OXFORD, Ga. - The Providence Classical Christian School (PCCS), established in 2005, is located on the northern outskirts of Oxford. It is one of only 250 classical Christian schools in the world. This fall, a total of 125 to 130 pre-kindergarten through 12th grade students will be enrolled.
Patsy Hinton, the new headmaster, recently discussed her background, the school, and her thoughts for its future with The Covington News.
Hinton was born in Georgia. But her father was in the military so she grew up in Italy and England. She and her husband, now a critical care nurse at Piedmont Hospital, met in high school in England.
Returning to the United States for college, Hinton eventually earned a master’s degree in education with emphasis in curriculum and instruction at the University of South Florida in Tampa.
Her career in education began in 1994; she initially worked as a teacher in an inner city public school. However, for the past 14 years she has worked in classical Christian education as a teacher, dean, and headmaster.
Her most recent previous appointment was that of headmaster at Bloomfield Christian School outside of Detroit, Michigan.
Regarding her move to Georgia and PCCS last month, Hinton said, “My family’s here and this is where we always knew we wanted to be at some point. God gave us a great opportunity.”
PCCS is a private, not-for-profit, educational organization. It is governed by a five-member board. It is independent, but a ministry of the non-denominational Crosspointe Church. PSSC is accredited in all 13 grades by the Georgia Accreditation Commission.
The faculty includes about 15 teachers who must have a bachelor’s degree and must be or become certified by the Association of Classical Christian Schools. Many have graduate degrees.
The classical Christian education offered at PCCS is unique in its goals, content, and teaching methods.
“I want folks to recognize that students are not only being prepared academically,” Hinton said. “We are really trying to help them understand what goodness, truth, and beauty means and what it looks like. It’s not merely about making sure they are prepared to get a job. They will be prepared, they will get good jobs. But that is not the end goal. Our end goal is actually bigger than that.”
Hinton added that the school is called on to help parents educate students as disciples, scholars, and citizens. “God gives a responsibility to educate students to parents,” Hinton said. “They allow us to come alongside and join them in what’s their God-given responsibility.”
“We are a Christian school first and foremost, but classical describes the type of Christian school,” Hinton said. “Many Christian schools run a traditional curriculum like you would find in public schools and then add in the Christian element. We are a classical Christian school, so not only do we teach our bible classes, including hermeneutics, doctrine, and apologetics in high school, we also teach in a classical method.”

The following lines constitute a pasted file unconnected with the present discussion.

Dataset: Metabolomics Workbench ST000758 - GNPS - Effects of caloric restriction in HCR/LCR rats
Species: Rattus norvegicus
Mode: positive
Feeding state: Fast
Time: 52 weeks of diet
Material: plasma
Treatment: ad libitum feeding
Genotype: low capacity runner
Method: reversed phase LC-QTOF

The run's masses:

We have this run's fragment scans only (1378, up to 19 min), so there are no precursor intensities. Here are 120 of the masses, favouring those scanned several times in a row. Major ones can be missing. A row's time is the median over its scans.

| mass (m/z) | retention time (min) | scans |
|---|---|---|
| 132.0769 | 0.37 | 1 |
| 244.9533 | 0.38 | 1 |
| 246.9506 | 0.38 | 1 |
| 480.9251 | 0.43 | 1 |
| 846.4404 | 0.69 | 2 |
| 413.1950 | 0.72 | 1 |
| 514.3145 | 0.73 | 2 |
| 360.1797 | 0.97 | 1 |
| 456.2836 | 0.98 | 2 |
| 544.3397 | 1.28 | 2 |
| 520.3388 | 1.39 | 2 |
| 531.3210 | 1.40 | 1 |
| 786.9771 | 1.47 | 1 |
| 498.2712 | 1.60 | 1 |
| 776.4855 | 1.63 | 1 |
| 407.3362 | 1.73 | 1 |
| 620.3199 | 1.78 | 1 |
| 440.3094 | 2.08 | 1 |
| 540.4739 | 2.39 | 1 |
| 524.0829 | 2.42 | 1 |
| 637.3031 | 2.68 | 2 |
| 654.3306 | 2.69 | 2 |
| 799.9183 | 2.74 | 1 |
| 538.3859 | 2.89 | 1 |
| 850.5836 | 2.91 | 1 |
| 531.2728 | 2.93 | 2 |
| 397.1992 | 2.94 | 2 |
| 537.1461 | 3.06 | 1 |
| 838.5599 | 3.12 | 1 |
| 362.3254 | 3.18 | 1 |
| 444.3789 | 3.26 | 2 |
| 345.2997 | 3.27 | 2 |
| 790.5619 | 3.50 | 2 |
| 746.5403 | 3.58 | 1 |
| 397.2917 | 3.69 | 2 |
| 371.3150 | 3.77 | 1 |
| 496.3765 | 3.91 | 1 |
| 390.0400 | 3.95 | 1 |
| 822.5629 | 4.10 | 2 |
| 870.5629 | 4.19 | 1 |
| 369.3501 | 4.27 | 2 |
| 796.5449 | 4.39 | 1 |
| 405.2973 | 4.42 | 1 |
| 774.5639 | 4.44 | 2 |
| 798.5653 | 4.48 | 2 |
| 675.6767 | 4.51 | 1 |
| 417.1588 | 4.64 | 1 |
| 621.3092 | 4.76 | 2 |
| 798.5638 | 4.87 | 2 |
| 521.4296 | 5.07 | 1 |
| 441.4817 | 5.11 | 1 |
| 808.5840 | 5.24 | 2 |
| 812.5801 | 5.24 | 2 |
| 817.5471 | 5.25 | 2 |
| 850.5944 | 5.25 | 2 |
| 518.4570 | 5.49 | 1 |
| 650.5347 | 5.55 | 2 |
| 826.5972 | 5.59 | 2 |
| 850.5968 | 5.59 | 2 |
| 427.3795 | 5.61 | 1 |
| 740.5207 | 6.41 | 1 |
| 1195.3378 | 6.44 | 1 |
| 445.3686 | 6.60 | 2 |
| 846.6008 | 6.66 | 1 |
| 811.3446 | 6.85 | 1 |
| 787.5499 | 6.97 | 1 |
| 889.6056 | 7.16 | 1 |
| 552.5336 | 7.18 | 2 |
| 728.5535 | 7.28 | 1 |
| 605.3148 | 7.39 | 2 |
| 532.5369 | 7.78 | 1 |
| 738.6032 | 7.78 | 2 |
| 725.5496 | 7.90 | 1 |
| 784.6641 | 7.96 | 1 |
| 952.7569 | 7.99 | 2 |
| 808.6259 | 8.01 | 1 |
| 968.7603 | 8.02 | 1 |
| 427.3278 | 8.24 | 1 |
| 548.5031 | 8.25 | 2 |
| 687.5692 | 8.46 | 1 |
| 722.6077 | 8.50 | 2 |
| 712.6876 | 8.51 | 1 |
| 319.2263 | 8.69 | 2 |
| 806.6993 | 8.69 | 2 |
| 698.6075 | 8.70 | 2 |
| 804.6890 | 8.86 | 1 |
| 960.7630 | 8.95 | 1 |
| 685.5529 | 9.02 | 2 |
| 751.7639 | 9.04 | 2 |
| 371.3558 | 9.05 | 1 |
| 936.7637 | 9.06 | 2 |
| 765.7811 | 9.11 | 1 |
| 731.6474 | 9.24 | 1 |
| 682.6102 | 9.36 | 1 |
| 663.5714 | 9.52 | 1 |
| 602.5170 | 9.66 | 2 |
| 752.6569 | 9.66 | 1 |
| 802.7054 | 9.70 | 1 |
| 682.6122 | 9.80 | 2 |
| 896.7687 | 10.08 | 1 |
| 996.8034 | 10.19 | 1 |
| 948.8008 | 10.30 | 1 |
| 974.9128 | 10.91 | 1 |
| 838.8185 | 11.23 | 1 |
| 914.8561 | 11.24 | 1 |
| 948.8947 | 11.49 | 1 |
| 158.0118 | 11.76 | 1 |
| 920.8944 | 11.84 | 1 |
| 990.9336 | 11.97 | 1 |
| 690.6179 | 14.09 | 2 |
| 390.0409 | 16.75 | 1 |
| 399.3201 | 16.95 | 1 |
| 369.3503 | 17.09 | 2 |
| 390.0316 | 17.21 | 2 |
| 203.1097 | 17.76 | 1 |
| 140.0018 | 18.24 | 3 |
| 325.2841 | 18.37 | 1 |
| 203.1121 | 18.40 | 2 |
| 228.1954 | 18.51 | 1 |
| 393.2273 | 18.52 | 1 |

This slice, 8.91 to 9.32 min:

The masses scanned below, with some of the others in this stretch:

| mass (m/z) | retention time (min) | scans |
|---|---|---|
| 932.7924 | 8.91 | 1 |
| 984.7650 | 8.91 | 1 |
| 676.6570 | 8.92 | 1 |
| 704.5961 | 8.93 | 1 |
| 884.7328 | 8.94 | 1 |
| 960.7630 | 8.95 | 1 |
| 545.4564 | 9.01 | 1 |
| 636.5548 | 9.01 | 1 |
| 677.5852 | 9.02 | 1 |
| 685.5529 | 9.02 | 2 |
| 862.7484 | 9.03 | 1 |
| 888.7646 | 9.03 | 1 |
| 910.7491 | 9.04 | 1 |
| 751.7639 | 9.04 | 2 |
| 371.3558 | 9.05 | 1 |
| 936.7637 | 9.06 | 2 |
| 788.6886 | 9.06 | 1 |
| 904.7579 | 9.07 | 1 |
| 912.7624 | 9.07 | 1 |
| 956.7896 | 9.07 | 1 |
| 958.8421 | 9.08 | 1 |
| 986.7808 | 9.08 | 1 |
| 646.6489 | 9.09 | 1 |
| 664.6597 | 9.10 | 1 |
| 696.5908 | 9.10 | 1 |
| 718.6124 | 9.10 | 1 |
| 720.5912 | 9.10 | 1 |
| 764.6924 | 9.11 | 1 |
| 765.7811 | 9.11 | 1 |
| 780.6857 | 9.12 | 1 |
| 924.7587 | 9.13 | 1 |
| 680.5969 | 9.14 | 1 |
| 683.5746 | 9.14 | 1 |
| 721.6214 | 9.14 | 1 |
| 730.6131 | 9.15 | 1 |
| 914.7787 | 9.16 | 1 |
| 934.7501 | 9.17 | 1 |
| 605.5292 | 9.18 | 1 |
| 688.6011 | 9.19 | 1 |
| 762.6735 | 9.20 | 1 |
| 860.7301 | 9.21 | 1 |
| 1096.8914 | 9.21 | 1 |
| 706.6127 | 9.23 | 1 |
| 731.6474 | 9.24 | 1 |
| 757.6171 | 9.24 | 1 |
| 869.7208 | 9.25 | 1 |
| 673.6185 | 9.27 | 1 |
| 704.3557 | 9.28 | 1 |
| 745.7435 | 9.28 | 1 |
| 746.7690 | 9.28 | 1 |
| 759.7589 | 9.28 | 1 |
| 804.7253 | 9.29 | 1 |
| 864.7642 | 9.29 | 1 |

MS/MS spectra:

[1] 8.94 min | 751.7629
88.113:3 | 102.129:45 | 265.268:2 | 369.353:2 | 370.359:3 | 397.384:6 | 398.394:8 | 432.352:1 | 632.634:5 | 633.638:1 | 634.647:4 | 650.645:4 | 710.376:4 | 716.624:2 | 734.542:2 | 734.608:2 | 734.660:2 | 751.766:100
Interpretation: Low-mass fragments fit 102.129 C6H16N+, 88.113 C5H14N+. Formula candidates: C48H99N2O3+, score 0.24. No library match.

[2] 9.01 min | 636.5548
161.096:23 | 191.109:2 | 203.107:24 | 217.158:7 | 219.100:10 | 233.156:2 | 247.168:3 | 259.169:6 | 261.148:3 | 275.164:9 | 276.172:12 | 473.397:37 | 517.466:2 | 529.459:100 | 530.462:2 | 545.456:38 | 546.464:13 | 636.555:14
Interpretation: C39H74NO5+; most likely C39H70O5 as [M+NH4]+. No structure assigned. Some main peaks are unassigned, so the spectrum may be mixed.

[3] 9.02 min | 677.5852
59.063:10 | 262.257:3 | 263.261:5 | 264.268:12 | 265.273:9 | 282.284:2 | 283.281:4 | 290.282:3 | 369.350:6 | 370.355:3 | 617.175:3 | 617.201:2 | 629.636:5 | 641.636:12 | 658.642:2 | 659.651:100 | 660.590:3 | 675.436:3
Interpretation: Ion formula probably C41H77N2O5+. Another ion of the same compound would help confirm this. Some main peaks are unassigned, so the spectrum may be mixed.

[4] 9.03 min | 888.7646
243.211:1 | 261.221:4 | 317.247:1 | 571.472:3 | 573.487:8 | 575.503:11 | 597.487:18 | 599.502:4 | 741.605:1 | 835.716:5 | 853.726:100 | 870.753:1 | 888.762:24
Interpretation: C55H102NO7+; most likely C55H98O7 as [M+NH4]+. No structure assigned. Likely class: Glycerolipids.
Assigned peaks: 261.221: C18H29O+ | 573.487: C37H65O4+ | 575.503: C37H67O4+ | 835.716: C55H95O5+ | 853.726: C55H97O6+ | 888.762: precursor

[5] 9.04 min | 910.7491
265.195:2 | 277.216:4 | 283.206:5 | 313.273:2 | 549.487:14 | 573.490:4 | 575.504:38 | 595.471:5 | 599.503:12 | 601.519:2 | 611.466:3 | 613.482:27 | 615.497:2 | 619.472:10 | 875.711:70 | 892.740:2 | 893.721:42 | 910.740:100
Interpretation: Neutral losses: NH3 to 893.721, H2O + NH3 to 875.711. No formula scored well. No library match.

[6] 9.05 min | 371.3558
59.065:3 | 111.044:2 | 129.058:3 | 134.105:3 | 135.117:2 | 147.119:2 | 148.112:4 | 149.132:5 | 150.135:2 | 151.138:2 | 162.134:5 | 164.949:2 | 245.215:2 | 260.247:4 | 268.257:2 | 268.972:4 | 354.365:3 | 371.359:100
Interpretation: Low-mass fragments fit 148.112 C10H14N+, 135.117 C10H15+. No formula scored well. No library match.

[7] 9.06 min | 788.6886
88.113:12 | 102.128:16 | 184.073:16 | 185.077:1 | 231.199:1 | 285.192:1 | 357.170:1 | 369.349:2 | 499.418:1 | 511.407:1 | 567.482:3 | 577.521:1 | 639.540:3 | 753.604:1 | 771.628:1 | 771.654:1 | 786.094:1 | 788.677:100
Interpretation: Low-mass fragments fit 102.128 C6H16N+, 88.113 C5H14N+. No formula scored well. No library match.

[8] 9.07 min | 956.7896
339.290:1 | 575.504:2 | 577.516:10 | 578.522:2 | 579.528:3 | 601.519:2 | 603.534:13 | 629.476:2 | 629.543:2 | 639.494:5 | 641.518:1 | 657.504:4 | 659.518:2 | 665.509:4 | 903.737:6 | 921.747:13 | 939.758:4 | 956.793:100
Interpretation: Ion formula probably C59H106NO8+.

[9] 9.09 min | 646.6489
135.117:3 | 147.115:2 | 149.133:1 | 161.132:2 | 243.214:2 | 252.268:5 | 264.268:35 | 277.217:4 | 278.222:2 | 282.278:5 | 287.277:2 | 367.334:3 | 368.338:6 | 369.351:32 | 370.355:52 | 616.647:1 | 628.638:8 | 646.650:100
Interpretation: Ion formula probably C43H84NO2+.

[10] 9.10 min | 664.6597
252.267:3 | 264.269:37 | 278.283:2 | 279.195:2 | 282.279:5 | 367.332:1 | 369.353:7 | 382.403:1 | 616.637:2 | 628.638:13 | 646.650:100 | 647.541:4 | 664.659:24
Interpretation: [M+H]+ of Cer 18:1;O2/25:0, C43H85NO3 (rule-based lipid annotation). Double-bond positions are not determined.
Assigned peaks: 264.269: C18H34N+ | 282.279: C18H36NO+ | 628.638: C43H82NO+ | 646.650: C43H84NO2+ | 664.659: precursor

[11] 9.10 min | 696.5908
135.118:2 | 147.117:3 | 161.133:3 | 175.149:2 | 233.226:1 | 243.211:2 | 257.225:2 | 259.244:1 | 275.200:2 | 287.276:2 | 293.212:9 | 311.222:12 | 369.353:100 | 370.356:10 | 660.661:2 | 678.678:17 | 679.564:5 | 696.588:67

In kindergarten through sixth grade the focus is on learning the basic facts in every subject taught, which includes the rules and grammar of Latin, English, poetry, science, mathematics, the chronology of history, Bible art and music.
“Our youngest students do a lot of learning through songs, chants, rhyme, and memorization,” Hinton said. “We try to make it fun for them. Memorization helps students learn facts, but also helps them become familiar with great speeches, great primary source documents, and poetry. That helps them understand language and vocabulary.”
In middle school there is a focus on formal logic and reasoning. Indeed these are taught in all middle school subjects, which include English, mathematics, history, logic, biblical studies, foreign language, science, and the arts. “We teach them how to analyze and compare,” Hinton said. “We want them to ask questions such as ‘Why?’ ‘How do we know that is true?’ and ‘What evidence is there?’”
High school students have advanced classes in the same fields. A majority of students also complete college courses either online or at local colleges. But their high school classes include an emphasis on formal rhetoric. “Students learn to write and speak in a manner that is eloquent and persuasive,” Hinton said. They give formal speeches and participate in debates. There is a required year-long senior thesis project, which students must defend publicly at the end of their senior year.
PCCS assesses academic performance with the Comprehensive Testing Program (CTP) in first through eighth grades and the Preliminary Scholastic Aptitude Test in high school. According to Hinton, students’ growth as disciples and citizens is assessed by observation.
According to Hinton, PCCS students outperform students from independent, college preparatory schools on the CTP more than 50 percent of the time. Her goal is to move that number to more than 75 percent; “That will be happening shortly” she said.
This year, the school will implement the Singapore mathematics program in first through sixth grades.
Further into the future, Hinton expects to see growth in the school’s athletic programs as well as the addition of a travel abroad program for high school seniors.
Finally, she anticipates expansion to serve perhaps 275 students someday. That will require additional facilities.